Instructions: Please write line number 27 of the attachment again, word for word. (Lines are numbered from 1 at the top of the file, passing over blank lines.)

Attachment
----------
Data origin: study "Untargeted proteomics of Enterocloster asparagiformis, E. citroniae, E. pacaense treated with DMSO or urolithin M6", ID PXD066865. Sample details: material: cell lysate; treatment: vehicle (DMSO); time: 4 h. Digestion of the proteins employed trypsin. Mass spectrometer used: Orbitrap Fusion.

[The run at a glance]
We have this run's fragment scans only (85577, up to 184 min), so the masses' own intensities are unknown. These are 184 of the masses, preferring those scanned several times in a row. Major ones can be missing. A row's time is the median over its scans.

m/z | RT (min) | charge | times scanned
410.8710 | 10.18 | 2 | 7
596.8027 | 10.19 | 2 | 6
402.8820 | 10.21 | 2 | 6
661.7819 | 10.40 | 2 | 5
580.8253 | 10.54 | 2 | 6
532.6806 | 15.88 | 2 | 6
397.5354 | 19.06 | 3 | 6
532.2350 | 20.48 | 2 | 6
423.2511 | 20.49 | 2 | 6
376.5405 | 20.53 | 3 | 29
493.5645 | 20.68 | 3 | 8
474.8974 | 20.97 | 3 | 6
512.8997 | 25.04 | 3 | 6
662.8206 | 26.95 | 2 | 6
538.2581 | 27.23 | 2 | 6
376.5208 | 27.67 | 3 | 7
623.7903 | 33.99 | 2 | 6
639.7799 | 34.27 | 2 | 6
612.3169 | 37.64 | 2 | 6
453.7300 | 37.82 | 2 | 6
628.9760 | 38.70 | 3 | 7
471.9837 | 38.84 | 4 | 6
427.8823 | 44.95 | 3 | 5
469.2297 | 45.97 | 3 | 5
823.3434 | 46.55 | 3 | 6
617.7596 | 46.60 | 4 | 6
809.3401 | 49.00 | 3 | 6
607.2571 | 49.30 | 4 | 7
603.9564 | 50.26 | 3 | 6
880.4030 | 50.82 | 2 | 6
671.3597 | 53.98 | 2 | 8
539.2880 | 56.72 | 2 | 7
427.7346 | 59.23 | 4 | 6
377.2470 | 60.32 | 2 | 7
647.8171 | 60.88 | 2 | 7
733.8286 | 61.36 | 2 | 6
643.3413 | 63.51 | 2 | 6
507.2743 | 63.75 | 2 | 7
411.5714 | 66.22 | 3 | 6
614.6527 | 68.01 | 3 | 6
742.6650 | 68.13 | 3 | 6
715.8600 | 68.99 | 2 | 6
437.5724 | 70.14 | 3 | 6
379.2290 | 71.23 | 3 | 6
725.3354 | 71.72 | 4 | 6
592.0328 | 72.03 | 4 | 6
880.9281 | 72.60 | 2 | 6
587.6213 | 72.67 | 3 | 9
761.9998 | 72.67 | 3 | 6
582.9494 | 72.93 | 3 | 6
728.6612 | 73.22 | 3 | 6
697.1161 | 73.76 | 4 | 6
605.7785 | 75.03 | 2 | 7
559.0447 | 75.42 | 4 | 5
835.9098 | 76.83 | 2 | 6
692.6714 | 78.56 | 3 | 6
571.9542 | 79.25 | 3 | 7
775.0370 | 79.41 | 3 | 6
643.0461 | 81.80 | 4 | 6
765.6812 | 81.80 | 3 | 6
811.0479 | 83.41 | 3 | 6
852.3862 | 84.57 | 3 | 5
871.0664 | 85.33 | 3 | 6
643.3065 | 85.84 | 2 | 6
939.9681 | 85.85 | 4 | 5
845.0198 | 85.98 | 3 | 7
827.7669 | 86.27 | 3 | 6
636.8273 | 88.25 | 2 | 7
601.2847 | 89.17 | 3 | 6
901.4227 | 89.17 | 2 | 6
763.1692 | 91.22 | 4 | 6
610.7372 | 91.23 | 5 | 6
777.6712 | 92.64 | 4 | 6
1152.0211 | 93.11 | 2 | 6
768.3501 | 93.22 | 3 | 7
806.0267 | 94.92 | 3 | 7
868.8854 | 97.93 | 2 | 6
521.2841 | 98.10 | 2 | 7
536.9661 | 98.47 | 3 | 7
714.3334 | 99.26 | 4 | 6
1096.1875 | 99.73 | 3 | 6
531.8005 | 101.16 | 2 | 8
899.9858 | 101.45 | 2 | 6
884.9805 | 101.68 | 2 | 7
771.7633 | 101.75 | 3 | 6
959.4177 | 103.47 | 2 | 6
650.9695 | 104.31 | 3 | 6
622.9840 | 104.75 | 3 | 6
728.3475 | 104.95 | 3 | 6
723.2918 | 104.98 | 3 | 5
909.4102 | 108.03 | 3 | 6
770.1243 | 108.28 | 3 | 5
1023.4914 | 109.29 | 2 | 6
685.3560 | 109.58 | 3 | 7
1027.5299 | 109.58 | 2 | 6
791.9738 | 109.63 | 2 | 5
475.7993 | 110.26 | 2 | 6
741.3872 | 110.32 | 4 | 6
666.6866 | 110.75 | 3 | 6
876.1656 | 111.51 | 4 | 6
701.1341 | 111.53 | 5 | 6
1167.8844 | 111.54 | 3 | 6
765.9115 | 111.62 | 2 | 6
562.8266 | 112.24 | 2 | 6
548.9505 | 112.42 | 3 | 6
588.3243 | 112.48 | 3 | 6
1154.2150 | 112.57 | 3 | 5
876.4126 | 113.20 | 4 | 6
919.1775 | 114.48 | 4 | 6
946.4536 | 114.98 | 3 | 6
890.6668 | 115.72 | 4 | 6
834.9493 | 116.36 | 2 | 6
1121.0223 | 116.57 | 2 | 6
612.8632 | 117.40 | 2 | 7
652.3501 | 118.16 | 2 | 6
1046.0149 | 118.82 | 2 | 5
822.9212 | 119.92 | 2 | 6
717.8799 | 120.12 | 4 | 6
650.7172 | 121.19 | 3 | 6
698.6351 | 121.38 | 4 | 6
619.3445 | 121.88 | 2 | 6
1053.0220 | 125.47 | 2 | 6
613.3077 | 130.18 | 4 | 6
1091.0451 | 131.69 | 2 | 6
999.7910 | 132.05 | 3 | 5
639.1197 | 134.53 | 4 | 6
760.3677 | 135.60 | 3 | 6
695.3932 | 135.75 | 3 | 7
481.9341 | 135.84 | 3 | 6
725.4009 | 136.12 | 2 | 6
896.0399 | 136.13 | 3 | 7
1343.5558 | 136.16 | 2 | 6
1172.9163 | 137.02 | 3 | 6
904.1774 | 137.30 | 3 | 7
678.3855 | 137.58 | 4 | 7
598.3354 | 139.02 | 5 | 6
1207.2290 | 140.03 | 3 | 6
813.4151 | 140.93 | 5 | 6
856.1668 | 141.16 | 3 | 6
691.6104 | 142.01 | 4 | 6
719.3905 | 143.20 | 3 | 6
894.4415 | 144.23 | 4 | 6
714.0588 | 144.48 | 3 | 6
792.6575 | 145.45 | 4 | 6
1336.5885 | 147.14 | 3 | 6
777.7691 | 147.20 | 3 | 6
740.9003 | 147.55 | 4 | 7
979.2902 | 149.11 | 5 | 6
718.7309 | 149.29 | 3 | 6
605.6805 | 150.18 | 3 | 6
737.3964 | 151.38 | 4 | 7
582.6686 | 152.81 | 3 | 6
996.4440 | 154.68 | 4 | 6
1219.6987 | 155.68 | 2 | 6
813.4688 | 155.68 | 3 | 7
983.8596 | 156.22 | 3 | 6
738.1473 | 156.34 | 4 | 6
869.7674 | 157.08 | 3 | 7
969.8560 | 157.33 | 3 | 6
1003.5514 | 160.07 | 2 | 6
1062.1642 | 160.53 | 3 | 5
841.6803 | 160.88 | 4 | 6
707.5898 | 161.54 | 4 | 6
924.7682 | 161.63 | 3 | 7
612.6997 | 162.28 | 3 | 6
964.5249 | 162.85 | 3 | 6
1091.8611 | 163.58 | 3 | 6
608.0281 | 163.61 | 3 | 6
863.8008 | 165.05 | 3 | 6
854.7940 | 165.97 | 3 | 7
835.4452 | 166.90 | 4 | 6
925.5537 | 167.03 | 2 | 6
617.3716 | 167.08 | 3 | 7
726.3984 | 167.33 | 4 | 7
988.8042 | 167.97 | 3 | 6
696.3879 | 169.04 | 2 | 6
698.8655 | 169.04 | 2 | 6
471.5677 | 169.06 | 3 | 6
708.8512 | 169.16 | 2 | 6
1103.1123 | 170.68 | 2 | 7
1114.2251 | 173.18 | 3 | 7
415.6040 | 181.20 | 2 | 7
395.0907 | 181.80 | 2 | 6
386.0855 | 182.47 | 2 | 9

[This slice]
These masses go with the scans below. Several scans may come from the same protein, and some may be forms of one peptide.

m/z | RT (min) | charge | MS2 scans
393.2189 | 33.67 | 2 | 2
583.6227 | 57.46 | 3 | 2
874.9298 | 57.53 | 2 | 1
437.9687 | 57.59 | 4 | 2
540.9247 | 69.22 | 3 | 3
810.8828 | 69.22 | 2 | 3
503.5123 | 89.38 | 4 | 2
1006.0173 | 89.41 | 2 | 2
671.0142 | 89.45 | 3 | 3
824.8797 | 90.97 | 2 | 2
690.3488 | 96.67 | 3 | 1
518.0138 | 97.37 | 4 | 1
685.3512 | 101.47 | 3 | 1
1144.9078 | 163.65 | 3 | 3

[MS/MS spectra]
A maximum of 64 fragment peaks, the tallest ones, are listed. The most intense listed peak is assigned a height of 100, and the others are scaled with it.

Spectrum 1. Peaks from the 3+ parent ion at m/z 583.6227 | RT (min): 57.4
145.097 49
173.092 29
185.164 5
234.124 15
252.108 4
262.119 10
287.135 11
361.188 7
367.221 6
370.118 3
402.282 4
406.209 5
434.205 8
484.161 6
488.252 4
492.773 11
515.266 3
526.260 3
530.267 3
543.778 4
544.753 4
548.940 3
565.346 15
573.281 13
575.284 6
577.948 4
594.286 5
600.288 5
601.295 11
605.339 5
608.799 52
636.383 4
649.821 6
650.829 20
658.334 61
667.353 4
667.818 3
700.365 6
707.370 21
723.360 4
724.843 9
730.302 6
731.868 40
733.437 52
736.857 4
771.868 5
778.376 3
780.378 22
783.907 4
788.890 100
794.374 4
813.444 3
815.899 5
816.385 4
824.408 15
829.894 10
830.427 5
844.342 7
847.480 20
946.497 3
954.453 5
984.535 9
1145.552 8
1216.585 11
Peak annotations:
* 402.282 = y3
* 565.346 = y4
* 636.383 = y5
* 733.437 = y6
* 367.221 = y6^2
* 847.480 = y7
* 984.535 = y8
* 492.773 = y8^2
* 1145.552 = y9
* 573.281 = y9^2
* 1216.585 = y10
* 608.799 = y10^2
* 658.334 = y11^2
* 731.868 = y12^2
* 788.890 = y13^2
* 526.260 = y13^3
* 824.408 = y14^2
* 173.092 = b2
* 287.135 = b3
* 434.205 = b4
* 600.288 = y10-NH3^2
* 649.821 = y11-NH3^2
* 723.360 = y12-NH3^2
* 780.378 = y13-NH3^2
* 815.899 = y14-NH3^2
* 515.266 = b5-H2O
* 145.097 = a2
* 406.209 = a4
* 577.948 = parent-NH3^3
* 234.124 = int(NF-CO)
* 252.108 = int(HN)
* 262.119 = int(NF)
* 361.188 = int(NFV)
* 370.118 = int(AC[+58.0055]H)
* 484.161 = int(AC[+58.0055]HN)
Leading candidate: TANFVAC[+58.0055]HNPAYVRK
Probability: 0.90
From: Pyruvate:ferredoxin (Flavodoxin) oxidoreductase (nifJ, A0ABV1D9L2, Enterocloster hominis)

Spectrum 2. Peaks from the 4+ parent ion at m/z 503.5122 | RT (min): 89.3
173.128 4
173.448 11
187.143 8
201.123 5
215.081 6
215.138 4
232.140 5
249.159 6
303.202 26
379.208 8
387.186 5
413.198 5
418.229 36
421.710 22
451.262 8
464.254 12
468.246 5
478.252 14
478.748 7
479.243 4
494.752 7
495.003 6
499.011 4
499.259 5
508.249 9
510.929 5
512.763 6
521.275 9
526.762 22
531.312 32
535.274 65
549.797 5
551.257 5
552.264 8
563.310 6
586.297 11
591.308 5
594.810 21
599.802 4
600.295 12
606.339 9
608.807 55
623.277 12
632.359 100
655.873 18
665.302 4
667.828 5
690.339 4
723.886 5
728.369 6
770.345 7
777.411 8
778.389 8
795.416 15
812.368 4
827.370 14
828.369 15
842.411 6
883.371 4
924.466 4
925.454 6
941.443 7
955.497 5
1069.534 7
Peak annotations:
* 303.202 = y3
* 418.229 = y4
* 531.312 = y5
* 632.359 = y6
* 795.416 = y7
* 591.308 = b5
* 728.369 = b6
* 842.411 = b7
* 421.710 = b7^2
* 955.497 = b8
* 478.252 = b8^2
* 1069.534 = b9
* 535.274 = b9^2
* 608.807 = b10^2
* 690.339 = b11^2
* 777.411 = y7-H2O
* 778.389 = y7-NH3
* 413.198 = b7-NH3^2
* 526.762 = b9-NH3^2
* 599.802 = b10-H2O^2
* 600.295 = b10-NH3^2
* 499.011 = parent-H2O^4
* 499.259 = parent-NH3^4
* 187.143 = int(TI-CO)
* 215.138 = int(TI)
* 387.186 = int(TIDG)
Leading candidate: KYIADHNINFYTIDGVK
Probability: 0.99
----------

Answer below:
427.8823 | 44.95 | 3 | 5